By Timothy Hyland
Walk down the dental care aisle of your local pharmacy or supermarket, and this much will become abundantly clear: teeth-whitening products are incredibly popular.
Moreover, all indications are that they will become even more popular—and more lucrative for their manufacturers—in the years to come.
A February 2019 report from ResearchAndMarkets.com, in fact, concluded that the market for whiteners—products that use bleach, hydrogen peroxide, or other chemicals to remove stains and generally brighten teeth—will grow by nearly seven percent annually until the year 2026. That report followed another, released just a month earlier by ReportLinker.com, that forecast the market will be worth a staggering $7.4 billion by 2024.
The popularity and rising appeal of these products is hardly a surprise.
Whiteners are available at a wide range of price points, and many are both incredibly easy to use and highly effective. But according to one new study, some of these products may not be without flaw – and using them may not be without risk.
In research published recently in the journal Experimental Biology, a team working in New Jersey under the direction of Stockton University associate professor of chemistry Kelly A. Keenan found that hydrogen peroxide-based whiteners can do significant damage to tooth dentin, the layer of tissue within the tooth that lays beneath and is protected by the surface enamel.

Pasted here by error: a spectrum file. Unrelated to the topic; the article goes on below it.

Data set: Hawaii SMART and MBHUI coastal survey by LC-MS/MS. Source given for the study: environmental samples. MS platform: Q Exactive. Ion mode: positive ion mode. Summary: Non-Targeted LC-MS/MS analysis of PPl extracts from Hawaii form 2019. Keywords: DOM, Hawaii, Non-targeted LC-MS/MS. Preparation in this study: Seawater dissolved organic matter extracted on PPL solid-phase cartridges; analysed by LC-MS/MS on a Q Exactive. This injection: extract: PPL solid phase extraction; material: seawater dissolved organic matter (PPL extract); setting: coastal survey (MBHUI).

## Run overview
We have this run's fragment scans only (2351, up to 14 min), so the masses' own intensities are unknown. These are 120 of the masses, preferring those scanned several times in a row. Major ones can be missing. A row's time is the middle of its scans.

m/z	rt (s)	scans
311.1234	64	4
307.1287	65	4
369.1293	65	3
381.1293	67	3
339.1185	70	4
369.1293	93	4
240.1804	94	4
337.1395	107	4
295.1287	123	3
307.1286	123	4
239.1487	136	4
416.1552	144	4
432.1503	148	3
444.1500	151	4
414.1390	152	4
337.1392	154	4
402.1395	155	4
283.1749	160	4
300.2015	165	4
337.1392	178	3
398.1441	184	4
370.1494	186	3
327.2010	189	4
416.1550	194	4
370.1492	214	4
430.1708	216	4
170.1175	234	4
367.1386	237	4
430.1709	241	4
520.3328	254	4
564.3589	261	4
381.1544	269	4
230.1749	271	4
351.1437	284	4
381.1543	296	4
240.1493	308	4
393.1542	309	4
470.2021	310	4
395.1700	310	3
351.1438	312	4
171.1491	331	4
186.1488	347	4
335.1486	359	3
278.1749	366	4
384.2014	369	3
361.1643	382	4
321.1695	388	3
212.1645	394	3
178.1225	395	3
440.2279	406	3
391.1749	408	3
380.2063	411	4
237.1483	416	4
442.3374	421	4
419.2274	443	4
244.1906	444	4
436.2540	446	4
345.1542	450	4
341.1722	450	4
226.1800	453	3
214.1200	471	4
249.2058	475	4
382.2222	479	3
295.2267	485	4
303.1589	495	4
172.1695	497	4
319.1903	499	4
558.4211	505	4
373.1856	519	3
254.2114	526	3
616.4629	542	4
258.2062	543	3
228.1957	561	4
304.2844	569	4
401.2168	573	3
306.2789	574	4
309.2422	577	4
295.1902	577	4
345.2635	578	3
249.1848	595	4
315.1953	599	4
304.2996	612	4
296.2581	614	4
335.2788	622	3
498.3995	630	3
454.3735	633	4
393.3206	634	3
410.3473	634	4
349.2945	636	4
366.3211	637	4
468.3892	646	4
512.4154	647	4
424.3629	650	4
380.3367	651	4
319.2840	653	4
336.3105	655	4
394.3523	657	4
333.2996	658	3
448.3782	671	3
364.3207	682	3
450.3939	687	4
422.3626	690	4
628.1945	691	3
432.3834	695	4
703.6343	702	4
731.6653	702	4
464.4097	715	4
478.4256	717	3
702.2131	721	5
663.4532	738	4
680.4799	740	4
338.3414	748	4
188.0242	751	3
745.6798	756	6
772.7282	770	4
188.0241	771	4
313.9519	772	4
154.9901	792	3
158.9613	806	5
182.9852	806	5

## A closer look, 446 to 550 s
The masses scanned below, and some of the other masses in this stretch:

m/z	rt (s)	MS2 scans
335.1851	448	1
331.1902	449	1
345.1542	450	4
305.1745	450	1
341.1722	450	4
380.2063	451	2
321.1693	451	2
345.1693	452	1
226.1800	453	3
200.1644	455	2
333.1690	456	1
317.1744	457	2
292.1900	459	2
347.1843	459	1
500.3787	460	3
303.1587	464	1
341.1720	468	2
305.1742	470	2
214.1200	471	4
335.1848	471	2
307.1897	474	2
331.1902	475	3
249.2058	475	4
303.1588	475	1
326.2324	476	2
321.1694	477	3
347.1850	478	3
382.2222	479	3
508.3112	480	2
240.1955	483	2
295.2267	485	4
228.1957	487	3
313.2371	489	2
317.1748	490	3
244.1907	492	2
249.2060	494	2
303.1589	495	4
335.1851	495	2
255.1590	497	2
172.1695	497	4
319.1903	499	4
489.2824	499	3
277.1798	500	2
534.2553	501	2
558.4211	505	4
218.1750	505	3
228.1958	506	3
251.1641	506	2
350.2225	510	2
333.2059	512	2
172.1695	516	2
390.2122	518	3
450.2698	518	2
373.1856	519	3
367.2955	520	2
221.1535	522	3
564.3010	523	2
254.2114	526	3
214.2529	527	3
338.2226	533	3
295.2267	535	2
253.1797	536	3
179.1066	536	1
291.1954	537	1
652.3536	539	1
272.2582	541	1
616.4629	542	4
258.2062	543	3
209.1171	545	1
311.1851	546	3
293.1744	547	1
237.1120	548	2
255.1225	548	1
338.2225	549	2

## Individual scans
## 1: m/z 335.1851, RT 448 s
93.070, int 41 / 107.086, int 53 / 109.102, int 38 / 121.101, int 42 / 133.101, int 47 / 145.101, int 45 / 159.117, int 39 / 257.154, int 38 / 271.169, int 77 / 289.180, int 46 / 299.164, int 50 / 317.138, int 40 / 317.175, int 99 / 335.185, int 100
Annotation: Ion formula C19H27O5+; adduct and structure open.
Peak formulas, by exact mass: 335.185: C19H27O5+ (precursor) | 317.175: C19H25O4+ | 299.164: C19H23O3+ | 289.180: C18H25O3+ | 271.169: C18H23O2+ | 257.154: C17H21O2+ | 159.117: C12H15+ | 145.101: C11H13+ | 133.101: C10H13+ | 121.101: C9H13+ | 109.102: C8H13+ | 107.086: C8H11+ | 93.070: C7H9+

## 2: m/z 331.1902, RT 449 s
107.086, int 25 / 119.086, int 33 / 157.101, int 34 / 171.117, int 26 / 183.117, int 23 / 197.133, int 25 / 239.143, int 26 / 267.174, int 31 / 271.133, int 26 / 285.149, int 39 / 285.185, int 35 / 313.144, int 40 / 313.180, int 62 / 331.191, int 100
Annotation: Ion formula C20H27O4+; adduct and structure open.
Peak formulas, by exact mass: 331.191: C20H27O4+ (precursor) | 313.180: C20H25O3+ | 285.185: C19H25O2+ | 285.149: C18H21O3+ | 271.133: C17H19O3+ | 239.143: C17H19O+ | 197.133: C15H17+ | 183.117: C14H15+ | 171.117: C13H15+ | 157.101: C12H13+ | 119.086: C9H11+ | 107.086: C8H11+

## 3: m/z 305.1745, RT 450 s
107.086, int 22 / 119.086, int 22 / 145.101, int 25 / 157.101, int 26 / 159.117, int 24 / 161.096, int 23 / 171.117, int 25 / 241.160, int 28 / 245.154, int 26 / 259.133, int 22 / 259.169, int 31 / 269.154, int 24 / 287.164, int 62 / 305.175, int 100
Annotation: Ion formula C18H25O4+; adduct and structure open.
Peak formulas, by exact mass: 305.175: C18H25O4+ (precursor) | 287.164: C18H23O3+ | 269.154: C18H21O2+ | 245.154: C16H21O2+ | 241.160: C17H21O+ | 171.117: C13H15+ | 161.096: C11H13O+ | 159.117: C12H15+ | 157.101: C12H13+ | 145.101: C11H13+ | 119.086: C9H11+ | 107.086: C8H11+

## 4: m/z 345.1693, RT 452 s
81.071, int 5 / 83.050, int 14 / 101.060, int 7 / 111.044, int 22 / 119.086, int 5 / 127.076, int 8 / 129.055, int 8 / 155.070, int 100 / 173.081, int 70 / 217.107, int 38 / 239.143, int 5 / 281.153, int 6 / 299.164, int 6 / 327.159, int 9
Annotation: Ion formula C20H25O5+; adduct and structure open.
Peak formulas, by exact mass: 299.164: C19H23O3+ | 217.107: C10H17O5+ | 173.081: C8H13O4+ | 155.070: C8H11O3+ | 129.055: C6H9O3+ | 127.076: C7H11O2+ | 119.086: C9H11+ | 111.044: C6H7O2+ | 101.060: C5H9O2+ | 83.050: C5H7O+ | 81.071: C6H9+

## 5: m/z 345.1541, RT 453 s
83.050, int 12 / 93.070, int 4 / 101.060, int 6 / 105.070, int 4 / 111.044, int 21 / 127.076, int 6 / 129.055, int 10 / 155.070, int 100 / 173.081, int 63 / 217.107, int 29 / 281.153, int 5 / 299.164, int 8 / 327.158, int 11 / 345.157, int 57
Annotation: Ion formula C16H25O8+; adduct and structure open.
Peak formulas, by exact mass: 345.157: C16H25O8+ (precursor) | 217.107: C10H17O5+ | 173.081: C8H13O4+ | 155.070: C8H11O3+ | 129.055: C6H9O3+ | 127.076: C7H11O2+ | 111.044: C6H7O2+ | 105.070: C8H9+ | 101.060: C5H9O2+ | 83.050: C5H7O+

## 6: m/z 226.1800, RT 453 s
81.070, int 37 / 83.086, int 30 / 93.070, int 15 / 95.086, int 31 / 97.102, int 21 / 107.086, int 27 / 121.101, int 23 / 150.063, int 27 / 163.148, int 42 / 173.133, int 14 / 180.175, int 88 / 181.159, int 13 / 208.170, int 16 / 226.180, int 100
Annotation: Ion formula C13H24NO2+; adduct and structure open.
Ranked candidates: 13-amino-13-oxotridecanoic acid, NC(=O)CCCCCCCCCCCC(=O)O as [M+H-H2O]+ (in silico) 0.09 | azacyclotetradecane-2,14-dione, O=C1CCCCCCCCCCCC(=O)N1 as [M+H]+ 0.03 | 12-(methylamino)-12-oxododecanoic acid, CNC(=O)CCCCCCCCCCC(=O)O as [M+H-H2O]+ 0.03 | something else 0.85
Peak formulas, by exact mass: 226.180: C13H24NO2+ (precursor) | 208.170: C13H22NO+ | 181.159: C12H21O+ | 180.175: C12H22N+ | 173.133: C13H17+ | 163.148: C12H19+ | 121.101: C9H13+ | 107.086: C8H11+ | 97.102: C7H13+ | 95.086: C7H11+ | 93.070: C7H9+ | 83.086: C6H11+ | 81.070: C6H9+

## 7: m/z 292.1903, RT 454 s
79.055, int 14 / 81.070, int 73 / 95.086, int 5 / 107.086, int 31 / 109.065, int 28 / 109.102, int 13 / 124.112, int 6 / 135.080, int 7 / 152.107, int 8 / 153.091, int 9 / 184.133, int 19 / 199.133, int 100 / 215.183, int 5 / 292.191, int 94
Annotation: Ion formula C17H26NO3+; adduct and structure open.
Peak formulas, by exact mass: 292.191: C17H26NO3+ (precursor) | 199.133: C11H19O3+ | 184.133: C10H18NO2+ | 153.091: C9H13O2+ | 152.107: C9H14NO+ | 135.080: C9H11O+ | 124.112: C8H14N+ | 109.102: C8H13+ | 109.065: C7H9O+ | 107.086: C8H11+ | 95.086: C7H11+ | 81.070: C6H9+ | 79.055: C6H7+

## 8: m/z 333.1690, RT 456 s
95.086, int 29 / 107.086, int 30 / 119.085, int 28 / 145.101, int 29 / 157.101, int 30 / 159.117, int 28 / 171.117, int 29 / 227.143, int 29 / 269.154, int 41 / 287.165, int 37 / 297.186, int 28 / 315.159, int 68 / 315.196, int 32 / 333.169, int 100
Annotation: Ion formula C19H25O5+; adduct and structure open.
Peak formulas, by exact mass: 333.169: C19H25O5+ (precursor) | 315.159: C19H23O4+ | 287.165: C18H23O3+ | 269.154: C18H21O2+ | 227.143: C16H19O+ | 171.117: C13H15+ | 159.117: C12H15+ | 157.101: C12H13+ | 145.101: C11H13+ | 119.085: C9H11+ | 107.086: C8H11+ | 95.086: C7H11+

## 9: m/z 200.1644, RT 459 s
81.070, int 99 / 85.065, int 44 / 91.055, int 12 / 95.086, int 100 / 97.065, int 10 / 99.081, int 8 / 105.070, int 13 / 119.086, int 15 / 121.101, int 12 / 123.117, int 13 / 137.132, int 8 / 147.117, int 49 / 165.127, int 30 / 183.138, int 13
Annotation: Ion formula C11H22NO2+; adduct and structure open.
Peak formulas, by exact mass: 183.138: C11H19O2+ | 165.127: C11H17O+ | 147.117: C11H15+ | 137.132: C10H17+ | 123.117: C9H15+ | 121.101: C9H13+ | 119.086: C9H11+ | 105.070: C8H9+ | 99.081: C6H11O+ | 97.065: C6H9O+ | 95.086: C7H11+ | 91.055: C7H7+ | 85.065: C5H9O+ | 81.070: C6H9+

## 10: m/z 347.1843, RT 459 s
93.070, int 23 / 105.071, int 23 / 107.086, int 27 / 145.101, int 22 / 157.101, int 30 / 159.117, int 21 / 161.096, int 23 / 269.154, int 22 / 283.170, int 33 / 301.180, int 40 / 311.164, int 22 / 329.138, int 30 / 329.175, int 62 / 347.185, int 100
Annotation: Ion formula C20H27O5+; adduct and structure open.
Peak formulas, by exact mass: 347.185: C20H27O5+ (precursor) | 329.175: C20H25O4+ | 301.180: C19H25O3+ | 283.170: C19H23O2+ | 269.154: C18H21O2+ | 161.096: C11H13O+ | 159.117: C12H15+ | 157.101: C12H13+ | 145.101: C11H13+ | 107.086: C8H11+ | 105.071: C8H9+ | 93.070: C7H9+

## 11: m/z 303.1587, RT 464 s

The finding builds on earlier research that established that, while H2O2-based whiteners are effective cosmetically, the chemical is able to penetrate the enamel layer at the tooth’s surface. Dr. Keenan’s work, however, was the first to discover that peroxide can damage dentin, as well.
In all, Dr. Keenan and her team completed three studies, with one being particularly eyebrow-raising. As Dr. Keenan notes, dentin is composed mostly of protein. The most prevalent protein in it is collagen – and as it turns out, hydrogen peroxide is particularly adept at attacking it.
When the researchers exposed teeth to just one dose of hydrogen peroxide, in fact, they saw that collagen content was reduced by a third. After three treatments, the decline was a full 50 percent. Notably, the authors observed that collagen damage, in which the H2O2 seemed to break collagen down into smaller and smaller “fragments,” was possible even when the concentration of H2O2 was equivalent to what is found in comparatively mild whitening strips.
“We sought to further characterize what the hydrogen peroxide was doing to collagen,” Dr. Keenan said in a release from Stockton. “Our results showed that treatment with hydrogen peroxide concentrations similar to those found in whitening strips is enough to make the original collagen protein disappear, which is presumably due to the formation of many smaller fragments.”
Author: Contributing writer Timothy Hyland has more than 20 years’ experience as a writer, reporter, and editor. His work has also appeared in Fast Company, Roll Call, Philadelphia Business Journal, and the Washington Times.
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